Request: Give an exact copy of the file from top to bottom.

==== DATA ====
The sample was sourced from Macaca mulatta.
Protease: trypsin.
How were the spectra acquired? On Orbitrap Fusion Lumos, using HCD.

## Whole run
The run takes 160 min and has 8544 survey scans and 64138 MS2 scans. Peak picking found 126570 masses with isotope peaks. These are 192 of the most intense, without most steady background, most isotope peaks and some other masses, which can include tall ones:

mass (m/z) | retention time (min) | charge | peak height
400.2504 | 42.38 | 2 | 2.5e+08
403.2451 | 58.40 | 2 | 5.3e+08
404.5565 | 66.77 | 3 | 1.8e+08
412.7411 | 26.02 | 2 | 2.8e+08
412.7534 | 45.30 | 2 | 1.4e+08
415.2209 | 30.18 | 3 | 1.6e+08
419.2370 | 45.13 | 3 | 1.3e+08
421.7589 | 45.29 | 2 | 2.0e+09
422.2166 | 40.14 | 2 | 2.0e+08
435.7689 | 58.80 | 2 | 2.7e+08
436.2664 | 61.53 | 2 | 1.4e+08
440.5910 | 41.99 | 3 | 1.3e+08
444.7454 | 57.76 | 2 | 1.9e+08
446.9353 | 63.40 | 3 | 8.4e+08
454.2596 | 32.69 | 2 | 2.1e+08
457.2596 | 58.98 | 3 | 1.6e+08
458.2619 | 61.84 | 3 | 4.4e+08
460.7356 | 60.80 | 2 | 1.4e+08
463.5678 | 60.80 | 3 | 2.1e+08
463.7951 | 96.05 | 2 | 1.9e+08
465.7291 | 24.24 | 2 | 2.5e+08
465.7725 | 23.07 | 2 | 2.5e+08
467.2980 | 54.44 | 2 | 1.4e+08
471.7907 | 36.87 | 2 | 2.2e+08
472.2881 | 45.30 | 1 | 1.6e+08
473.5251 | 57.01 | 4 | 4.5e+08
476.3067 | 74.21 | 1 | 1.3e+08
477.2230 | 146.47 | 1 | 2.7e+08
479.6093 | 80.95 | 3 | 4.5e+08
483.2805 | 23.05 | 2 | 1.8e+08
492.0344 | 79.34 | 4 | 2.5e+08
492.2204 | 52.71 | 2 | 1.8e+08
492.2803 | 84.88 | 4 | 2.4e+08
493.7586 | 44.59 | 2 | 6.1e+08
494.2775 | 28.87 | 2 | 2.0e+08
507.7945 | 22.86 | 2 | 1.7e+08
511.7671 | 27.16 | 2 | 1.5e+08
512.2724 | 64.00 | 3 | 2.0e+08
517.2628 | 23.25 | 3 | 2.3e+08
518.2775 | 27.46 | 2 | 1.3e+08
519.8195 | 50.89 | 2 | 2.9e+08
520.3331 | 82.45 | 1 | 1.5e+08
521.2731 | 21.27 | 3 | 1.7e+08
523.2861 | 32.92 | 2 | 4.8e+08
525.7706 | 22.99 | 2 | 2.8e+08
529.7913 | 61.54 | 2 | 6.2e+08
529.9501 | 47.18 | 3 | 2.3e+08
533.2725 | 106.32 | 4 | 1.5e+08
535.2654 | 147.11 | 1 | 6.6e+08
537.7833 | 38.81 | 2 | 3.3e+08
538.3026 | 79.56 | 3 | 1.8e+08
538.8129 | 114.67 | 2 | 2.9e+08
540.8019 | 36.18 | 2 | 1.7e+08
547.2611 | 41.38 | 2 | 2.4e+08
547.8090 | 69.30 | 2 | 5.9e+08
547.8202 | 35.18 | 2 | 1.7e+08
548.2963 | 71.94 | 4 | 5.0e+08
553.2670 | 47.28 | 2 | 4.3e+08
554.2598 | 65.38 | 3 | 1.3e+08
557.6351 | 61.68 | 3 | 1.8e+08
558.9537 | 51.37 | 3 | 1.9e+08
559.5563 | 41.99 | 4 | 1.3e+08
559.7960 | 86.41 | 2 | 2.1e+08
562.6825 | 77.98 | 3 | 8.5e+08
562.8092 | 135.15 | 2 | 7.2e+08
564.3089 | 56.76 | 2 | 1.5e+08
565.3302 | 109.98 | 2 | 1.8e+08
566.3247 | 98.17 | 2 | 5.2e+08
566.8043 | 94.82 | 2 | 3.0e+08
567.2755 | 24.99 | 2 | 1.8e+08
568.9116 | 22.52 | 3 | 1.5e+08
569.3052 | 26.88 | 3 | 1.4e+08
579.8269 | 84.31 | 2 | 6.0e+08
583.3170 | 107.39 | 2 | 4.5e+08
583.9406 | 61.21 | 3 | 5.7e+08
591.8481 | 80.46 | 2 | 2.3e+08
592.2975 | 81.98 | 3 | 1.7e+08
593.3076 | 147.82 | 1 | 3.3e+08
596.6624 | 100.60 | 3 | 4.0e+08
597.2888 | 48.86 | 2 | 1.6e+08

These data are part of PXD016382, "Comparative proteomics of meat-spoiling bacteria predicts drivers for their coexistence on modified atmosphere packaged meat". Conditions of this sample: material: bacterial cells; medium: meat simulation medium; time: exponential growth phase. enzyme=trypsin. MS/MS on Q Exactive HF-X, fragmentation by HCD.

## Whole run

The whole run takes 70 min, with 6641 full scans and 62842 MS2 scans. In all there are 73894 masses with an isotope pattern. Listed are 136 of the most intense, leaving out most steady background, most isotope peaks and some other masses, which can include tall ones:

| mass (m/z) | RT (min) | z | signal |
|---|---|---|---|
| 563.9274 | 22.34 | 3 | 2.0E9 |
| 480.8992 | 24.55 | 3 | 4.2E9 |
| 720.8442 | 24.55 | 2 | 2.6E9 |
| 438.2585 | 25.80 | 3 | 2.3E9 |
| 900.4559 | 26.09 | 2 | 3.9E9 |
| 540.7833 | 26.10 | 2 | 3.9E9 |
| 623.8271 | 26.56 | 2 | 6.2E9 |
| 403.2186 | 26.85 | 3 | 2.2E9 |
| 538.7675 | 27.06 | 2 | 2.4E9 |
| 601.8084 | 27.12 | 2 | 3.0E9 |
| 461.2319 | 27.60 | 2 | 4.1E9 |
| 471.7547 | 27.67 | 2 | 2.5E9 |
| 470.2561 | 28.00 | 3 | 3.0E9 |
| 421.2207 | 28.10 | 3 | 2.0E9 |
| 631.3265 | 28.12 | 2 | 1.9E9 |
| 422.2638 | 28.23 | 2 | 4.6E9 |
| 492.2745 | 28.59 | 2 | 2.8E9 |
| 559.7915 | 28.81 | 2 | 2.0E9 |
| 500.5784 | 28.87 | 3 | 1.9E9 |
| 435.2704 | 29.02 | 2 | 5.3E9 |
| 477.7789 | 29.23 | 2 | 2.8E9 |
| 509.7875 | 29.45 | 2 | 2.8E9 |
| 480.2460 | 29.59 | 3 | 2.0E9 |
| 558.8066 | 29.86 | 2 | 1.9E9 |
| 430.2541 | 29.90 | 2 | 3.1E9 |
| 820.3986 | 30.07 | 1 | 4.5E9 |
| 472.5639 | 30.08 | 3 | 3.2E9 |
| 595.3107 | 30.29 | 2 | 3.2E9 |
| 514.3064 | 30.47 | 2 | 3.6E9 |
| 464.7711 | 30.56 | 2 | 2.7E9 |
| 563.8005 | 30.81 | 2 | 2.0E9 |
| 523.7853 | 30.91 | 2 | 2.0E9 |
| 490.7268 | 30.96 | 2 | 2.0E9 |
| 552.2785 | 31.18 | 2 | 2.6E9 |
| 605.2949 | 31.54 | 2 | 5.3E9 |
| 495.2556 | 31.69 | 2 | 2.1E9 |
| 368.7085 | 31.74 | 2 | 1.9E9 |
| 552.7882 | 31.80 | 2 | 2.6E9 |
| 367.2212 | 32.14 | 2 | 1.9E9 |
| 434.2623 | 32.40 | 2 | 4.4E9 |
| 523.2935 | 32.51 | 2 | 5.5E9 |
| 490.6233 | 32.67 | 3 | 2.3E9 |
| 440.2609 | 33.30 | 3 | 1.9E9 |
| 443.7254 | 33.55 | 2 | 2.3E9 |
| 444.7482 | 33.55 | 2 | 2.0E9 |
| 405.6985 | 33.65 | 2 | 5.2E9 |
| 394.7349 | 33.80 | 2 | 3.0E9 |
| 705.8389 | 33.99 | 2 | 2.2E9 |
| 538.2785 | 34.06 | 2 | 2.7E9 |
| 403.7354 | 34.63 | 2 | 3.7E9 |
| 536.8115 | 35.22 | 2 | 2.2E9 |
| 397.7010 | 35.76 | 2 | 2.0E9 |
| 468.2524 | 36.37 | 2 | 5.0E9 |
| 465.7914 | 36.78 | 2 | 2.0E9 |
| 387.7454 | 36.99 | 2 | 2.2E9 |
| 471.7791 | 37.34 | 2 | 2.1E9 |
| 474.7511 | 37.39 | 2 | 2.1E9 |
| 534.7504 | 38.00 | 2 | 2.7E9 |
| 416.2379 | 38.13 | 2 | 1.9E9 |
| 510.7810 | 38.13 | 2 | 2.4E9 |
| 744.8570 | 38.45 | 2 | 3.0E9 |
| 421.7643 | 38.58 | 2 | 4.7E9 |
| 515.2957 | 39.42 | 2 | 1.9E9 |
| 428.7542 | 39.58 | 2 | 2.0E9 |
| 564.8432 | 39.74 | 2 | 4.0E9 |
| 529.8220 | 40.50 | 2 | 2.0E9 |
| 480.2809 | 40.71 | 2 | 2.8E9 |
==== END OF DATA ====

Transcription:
The sample was sourced from Macaca mulatta.
Protease: trypsin.
How were the spectra acquired? On Orbitrap Fusion Lumos, using HCD.

## Whole run
The run takes 160 min and has 8544 survey scans and 64138 MS2 scans. Peak picking found 126570 masses with isotope peaks. These are 192 of the most intense, without most steady background, most isotope peaks and some other masses, which can include tall ones:

mass (m/z) | retention time (min) | charge | peak height
400.2504 | 42.38 | 2 | 2.5e+08
403.2451 | 58.40 | 2 | 5.3e+08
404.5565 | 66.77 | 3 | 1.8e+08
412.7411 | 26.02 | 2 | 2.8e+08
412.7534 | 45.30 | 2 | 1.4e+08
415.2209 | 30.18 | 3 | 1.6e+08
419.2370 | 45.13 | 3 | 1.3e+08
421.7589 | 45.29 | 2 | 2.0e+09
422.2166 | 40.14 | 2 | 2.0e+08
435.7689 | 58.80 | 2 | 2.7e+08
436.2664 | 61.53 | 2 | 1.4e+08
440.5910 | 41.99 | 3 | 1.3e+08
444.7454 | 57.76 | 2 | 1.9e+08
446.9353 | 63.40 | 3 | 8.4e+08
454.2596 | 32.69 | 2 | 2.1e+08
457.2596 | 58.98 | 3 | 1.6e+08
458.2619 | 61.84 | 3 | 4.4e+08
460.7356 | 60.80 | 2 | 1.4e+08
463.5678 | 60.80 | 3 | 2.1e+08
463.7951 | 96.05 | 2 | 1.9e+08
465.7291 | 24.24 | 2 | 2.5e+08
465.7725 | 23.07 | 2 | 2.5e+08
467.2980 | 54.44 | 2 | 1.4e+08
471.7907 | 36.87 | 2 | 2.2e+08
472.2881 | 45.30 | 1 | 1.6e+08
473.5251 | 57.01 | 4 | 4.5e+08
476.3067 | 74.21 | 1 | 1.3e+08
477.2230 | 146.47 | 1 | 2.7e+08
479.6093 | 80.95 | 3 | 4.5e+08
483.2805 | 23.05 | 2 | 1.8e+08
492.0344 | 79.34 | 4 | 2.5e+08
492.2204 | 52.71 | 2 | 1.8e+08
492.2803 | 84.88 | 4 | 2.4e+08
493.7586 | 44.59 | 2 | 6.1e+08
494.2775 | 28.87 | 2 | 2.0e+08
507.7945 | 22.86 | 2 | 1.7e+08
511.7671 | 27.16 | 2 | 1.5e+08
512.2724 | 64.00 | 3 | 2.0e+08
517.2628 | 23.25 | 3 | 2.3e+08
518.2775 | 27.46 | 2 | 1.3e+08
519.8195 | 50.89 | 2 | 2.9e+08
520.3331 | 82.45 | 1 | 1.5e+08
521.2731 | 21.27 | 3 | 1.7e+08
523.2861 | 32.92 | 2 | 4.8e+08
525.7706 | 22.99 | 2 | 2.8e+08
529.7913 | 61.54 | 2 | 6.2e+08
529.9501 | 47.18 | 3 | 2.3e+08
533.2725 | 106.32 | 4 | 1.5e+08
535.2654 | 147.11 | 1 | 6.6e+08
537.7833 | 38.81 | 2 | 3.3e+08
538.3026 | 79.56 | 3 | 1.8e+08
538.8129 | 114.67 | 2 | 2.9e+08
540.8019 | 36.18 | 2 | 1.7e+08
547.2611 | 41.38 | 2 | 2.4e+08
547.8090 | 69.30 | 2 | 5.9e+08
547.8202 | 35.18 | 2 | 1.7e+08
548.2963 | 71.94 | 4 | 5.0e+08
553.2670 | 47.28 | 2 | 4.3e+08
554.2598 | 65.38 | 3 | 1.3e+08
557.6351 | 61.68 | 3 | 1.8e+08
558.9537 | 51.37 | 3 | 1.9e+08
559.5563 | 41.99 | 4 | 1.3e+08
559.7960 | 86.41 | 2 | 2.1e+08
562.6825 | 77.98 | 3 | 8.5e+08
562.8092 | 135.15 | 2 | 7.2e+08
564.3089 | 56.76 | 2 | 1.5e+08
565.3302 | 109.98 | 2 | 1.8e+08
566.3247 | 98.17 | 2 | 5.2e+08
566.8043 | 94.82 | 2 | 3.0e+08
567.2755 | 24.99 | 2 | 1.8e+08
568.9116 | 22.52 | 3 | 1.5e+08
569.3052 | 26.88 | 3 | 1.4e+08
579.8269 | 84.31 | 2 | 6.0e+08
583.3170 | 107.39 | 2 | 4.5e+08
583.9406 | 61.21 | 3 | 5.7e+08
591.8481 | 80.46 | 2 | 2.3e+08
592.2975 | 81.98 | 3 | 1.7e+08
593.3076 | 147.82 | 1 | 3.3e+08
596.6624 | 100.60 | 3 | 4.0e+08
597.2888 | 48.86 | 2 | 1.6e+08

These data are part of PXD016382, "Comparative proteomics of meat-spoiling bacteria predicts drivers for their coexistence on modified atmosphere packaged meat". Conditions of this sample: material: bacterial cells; medium: meat simulation medium; time: exponential growth phase. enzyme=trypsin. MS/MS on Q Exactive HF-X, fragmentation by HCD.

## Whole run

The whole run takes 70 min, with 6641 full scans and 62842 MS2 scans. In all there are 73894 masses with an isotope pattern. Listed are 136 of the most intense, leaving out most steady background, most isotope peaks and some other masses, which can include tall ones:

| mass (m/z) | RT (min) | z | signal |
|---|---|---|---|
| 563.9274 | 22.34 | 3 | 2.0E9 |
| 480.8992 | 24.55 | 3 | 4.2E9 |
| 720.8442 | 24.55 | 2 | 2.6E9 |
| 438.2585 | 25.80 | 3 | 2.3E9 |
| 900.4559 | 26.09 | 2 | 3.9E9 |
| 540.7833 | 26.10 | 2 | 3.9E9 |
| 623.8271 | 26.56 | 2 | 6.2E9 |
| 403.2186 | 26.85 | 3 | 2.2E9 |
| 538.7675 | 27.06 | 2 | 2.4E9 |
| 601.8084 | 27.12 | 2 | 3.0E9 |
| 461.2319 | 27.60 | 2 | 4.1E9 |
| 471.7547 | 27.67 | 2 | 2.5E9 |
| 470.2561 | 28.00 | 3 | 3.0E9 |
| 421.2207 | 28.10 | 3 | 2.0E9 |
| 631.3265 | 28.12 | 2 | 1.9E9 |
| 422.2638 | 28.23 | 2 | 4.6E9 |
| 492.2745 | 28.59 | 2 | 2.8E9 |
| 559.7915 | 28.81 | 2 | 2.0E9 |
| 500.5784 | 28.87 | 3 | 1.9E9 |
| 435.2704 | 29.02 | 2 | 5.3E9 |
| 477.7789 | 29.23 | 2 | 2.8E9 |
| 509.7875 | 29.45 | 2 | 2.8E9 |
| 480.2460 | 29.59 | 3 | 2.0E9 |
| 558.8066 | 29.86 | 2 | 1.9E9 |
| 430.2541 | 29.90 | 2 | 3.1E9 |
| 820.3986 | 30.07 | 1 | 4.5E9 |
| 472.5639 | 30.08 | 3 | 3.2E9 |
| 595.3107 | 30.29 | 2 | 3.2E9 |
| 514.3064 | 30.47 | 2 | 3.6E9 |
| 464.7711 | 30.56 | 2 | 2.7E9 |
| 563.8005 | 30.81 | 2 | 2.0E9 |
| 523.7853 | 30.91 | 2 | 2.0E9 |
| 490.7268 | 30.96 | 2 | 2.0E9 |
| 552.2785 | 31.18 | 2 | 2.6E9 |
| 605.2949 | 31.54 | 2 | 5.3E9 |
| 495.2556 | 31.69 | 2 | 2.1E9 |
| 368.7085 | 31.74 | 2 | 1.9E9 |
| 552.7882 | 31.80 | 2 | 2.6E9 |
| 367.2212 | 32.14 | 2 | 1.9E9 |
| 434.2623 | 32.40 | 2 | 4.4E9 |
| 523.2935 | 32.51 | 2 | 5.5E9 |
| 490.6233 | 32.67 | 3 | 2.3E9 |
| 440.2609 | 33.30 | 3 | 1.9E9 |
| 443.7254 | 33.55 | 2 | 2.3E9 |
| 444.7482 | 33.55 | 2 | 2.0E9 |
| 405.6985 | 33.65 | 2 | 5.2E9 |
| 394.7349 | 33.80 | 2 | 3.0E9 |
| 705.8389 | 33.99 | 2 | 2.2E9 |
| 538.2785 | 34.06 | 2 | 2.7E9 |
| 403.7354 | 34.63 | 2 | 3.7E9 |
| 536.8115 | 35.22 | 2 | 2.2E9 |
| 397.7010 | 35.76 | 2 | 2.0E9 |
| 468.2524 | 36.37 | 2 | 5.0E9 |
| 465.7914 | 36.78 | 2 | 2.0E9 |
| 387.7454 | 36.99 | 2 | 2.2E9 |
| 471.7791 | 37.34 | 2 | 2.1E9 |
| 474.7511 | 37.39 | 2 | 2.1E9 |
| 534.7504 | 38.00 | 2 | 2.7E9 |
| 416.2379 | 38.13 | 2 | 1.9E9 |
| 510.7810 | 38.13 | 2 | 2.4E9 |
| 744.8570 | 38.45 | 2 | 3.0E9 |
| 421.7643 | 38.58 | 2 | 4.7E9 |
| 515.2957 | 39.42 | 2 | 1.9E9 |
| 428.7542 | 39.58 | 2 | 2.0E9 |
| 564.8432 | 39.74 | 2 | 4.0E9 |
| 529.8220 | 40.50 | 2 | 2.0E9 |
| 480.2809 | 40.71 | 2 | 2.8E9 |